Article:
After the Jabberwock
‘Twas brillig, and they snortled gwosh
And smullowed round the jabber’s girth;
The charish one did lump and josh
His beamish boy in beamish mirth.
“He’s slain the Jabberwock!” he cried,
“All hops for him, and wanx his mitt:
For he has did, the menstrance died,
And all now morble it!”
But in the grum and tulgey wood
A brolling scrumple soon was heard;
And screeling from its itchly hood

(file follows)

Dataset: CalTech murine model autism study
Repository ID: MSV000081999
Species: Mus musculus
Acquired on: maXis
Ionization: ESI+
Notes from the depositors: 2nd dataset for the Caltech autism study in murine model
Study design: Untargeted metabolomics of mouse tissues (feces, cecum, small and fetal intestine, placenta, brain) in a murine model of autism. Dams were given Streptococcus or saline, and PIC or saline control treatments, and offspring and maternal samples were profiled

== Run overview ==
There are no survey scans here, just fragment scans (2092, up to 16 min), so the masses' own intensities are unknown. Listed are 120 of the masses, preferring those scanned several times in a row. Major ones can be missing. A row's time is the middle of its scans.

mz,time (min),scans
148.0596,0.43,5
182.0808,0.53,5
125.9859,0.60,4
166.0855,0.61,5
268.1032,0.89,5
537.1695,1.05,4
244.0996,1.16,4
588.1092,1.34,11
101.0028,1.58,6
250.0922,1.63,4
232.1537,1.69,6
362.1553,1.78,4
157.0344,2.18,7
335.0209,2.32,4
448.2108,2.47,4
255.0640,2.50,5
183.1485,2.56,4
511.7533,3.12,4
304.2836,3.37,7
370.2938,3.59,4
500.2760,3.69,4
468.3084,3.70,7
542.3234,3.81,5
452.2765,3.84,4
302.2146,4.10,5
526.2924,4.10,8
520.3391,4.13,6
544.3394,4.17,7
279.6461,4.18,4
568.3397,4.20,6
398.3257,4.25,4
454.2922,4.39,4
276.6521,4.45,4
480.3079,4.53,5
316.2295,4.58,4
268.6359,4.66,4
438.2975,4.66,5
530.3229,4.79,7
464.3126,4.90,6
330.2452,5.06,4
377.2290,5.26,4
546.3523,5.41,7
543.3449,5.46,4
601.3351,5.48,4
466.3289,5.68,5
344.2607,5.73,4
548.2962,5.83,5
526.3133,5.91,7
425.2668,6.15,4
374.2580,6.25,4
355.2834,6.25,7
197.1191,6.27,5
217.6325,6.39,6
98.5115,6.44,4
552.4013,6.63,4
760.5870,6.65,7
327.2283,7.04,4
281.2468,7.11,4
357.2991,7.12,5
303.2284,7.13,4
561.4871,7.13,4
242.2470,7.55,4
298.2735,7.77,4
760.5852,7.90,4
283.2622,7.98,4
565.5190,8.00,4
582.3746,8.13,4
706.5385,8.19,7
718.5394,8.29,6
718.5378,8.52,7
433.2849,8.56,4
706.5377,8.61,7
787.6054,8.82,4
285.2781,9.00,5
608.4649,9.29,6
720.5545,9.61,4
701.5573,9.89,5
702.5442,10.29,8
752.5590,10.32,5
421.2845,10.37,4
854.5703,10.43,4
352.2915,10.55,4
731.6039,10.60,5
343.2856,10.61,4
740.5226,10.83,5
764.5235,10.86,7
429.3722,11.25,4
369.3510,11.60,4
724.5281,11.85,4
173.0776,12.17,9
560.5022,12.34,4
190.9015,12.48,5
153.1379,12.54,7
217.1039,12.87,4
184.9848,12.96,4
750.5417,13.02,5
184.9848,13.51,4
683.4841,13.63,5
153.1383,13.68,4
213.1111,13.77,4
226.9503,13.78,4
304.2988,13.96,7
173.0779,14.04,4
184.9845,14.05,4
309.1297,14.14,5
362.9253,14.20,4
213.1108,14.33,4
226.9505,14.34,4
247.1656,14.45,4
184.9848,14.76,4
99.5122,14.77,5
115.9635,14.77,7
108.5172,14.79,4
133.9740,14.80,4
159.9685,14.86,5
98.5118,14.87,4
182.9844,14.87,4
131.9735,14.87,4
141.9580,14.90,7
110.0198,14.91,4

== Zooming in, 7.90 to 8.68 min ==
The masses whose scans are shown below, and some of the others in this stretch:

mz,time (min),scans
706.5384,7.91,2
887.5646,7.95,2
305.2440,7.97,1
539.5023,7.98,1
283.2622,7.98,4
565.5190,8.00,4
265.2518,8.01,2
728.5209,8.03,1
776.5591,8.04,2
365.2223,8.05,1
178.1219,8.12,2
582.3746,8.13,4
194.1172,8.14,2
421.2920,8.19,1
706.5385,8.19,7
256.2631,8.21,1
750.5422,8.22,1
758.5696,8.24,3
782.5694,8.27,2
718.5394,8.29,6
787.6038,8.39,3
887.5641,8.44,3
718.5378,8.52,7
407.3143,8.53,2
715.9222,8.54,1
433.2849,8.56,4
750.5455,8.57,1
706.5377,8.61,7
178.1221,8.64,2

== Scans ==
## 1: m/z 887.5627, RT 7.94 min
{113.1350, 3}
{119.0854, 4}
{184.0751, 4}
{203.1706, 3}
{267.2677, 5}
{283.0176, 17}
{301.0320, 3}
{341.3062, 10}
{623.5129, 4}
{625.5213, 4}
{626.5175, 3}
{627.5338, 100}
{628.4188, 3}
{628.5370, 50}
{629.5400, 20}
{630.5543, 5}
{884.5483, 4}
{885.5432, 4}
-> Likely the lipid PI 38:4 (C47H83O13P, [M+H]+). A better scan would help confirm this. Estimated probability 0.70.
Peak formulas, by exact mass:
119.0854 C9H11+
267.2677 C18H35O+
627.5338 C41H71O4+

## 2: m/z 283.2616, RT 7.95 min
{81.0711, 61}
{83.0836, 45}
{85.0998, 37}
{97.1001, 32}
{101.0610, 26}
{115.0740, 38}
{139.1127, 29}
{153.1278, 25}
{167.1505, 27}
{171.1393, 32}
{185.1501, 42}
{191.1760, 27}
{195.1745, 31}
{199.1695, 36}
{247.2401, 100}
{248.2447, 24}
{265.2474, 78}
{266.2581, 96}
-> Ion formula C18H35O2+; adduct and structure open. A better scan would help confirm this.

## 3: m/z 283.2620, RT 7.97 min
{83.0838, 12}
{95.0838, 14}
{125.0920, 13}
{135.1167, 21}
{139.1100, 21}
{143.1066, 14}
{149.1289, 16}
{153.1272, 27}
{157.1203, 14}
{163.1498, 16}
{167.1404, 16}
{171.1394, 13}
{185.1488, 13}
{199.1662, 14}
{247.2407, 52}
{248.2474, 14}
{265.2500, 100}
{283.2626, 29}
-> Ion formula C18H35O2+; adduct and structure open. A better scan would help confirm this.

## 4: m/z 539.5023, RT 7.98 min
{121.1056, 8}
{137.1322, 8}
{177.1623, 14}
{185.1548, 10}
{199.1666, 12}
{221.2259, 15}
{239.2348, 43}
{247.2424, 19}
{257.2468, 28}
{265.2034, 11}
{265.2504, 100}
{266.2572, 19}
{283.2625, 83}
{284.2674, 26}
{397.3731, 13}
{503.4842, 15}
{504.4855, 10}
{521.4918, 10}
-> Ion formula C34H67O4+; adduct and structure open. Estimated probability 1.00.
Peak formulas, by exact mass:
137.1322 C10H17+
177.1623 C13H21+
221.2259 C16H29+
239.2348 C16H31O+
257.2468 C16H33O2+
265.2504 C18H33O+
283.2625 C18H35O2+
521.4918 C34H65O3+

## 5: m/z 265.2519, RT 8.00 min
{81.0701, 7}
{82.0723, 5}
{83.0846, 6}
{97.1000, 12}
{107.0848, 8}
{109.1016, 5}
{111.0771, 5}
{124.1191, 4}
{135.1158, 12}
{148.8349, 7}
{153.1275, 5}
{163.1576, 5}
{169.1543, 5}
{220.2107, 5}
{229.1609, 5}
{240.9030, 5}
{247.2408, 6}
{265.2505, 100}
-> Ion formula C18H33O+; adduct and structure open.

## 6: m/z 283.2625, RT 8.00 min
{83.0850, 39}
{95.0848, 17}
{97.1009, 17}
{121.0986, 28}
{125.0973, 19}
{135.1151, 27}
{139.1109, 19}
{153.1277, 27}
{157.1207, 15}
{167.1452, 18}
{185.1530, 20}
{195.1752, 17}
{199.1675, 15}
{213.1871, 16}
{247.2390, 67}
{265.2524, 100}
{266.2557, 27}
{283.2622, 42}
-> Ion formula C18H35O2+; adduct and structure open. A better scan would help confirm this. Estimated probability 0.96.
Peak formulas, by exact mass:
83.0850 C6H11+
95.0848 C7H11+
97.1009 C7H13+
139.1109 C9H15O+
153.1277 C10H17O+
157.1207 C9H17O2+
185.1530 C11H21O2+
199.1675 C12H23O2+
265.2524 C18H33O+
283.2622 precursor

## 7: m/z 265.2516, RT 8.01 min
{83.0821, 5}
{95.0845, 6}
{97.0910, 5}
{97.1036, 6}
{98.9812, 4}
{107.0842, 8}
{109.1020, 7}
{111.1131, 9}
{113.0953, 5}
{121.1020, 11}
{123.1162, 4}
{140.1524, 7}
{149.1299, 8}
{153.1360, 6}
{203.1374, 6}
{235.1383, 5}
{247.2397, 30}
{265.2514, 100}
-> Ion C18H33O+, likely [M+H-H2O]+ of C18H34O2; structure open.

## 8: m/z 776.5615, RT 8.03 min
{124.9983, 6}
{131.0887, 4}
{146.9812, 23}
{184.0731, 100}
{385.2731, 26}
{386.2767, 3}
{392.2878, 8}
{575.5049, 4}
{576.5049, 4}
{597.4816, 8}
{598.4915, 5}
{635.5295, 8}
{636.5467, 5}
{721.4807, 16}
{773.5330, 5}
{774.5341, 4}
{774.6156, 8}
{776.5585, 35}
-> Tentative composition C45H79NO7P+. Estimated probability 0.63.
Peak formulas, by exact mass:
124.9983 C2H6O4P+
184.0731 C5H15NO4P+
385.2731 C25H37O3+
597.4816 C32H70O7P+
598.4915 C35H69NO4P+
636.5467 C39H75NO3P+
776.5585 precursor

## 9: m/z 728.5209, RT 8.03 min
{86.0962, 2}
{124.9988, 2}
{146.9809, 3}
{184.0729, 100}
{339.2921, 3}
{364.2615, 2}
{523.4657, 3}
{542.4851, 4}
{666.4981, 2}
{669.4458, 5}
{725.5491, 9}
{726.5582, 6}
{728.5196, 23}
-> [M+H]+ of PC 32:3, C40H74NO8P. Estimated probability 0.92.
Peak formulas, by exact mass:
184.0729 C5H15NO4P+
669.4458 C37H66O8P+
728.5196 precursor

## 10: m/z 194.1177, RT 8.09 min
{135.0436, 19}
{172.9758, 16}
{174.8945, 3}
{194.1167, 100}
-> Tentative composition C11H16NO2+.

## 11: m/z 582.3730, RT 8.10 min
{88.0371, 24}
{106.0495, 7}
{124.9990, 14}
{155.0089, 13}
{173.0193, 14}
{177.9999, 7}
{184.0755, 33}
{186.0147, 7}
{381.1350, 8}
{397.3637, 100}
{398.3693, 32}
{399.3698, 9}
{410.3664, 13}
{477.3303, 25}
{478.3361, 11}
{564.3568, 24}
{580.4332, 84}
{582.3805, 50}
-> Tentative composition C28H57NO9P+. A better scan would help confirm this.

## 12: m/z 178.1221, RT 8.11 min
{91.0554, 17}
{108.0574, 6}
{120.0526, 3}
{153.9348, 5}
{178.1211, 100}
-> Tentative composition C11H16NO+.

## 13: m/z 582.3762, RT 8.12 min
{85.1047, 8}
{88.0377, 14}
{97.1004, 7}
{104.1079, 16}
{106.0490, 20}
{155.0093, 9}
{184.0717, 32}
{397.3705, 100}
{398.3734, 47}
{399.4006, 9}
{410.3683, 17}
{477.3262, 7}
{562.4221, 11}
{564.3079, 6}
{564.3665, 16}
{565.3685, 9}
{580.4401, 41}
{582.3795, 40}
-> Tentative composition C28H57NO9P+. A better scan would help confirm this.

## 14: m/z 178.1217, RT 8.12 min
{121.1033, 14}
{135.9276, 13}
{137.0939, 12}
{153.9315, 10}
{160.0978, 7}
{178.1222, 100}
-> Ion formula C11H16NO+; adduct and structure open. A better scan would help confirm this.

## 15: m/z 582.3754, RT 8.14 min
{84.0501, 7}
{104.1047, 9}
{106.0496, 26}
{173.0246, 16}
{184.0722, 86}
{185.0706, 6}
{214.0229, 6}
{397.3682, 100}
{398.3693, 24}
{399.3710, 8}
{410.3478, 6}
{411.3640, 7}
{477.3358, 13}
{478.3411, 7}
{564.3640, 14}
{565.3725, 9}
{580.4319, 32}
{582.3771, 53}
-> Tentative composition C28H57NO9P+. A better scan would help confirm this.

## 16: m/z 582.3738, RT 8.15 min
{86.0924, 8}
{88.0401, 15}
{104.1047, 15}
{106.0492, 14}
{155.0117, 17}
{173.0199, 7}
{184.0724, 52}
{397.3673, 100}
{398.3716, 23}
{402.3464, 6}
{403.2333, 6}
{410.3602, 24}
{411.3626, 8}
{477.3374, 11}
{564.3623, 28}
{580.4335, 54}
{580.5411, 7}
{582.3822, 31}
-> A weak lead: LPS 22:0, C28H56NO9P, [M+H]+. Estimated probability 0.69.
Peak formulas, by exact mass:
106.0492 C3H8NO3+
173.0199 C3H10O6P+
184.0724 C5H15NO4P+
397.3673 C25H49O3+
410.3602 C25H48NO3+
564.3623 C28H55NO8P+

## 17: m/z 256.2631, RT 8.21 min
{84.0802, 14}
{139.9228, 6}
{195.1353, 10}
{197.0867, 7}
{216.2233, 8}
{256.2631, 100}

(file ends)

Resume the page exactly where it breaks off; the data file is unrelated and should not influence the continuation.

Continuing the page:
Came fast the Jubjub bird!
. . . . . .
 Really precocious, almost squeakless readers will want to read Lewis Carroll’s “Jabberwocky,” which borrows heavily from this poem. Both were originally written in Swedish, which explains why there are so many strange words like “now” and “boy.”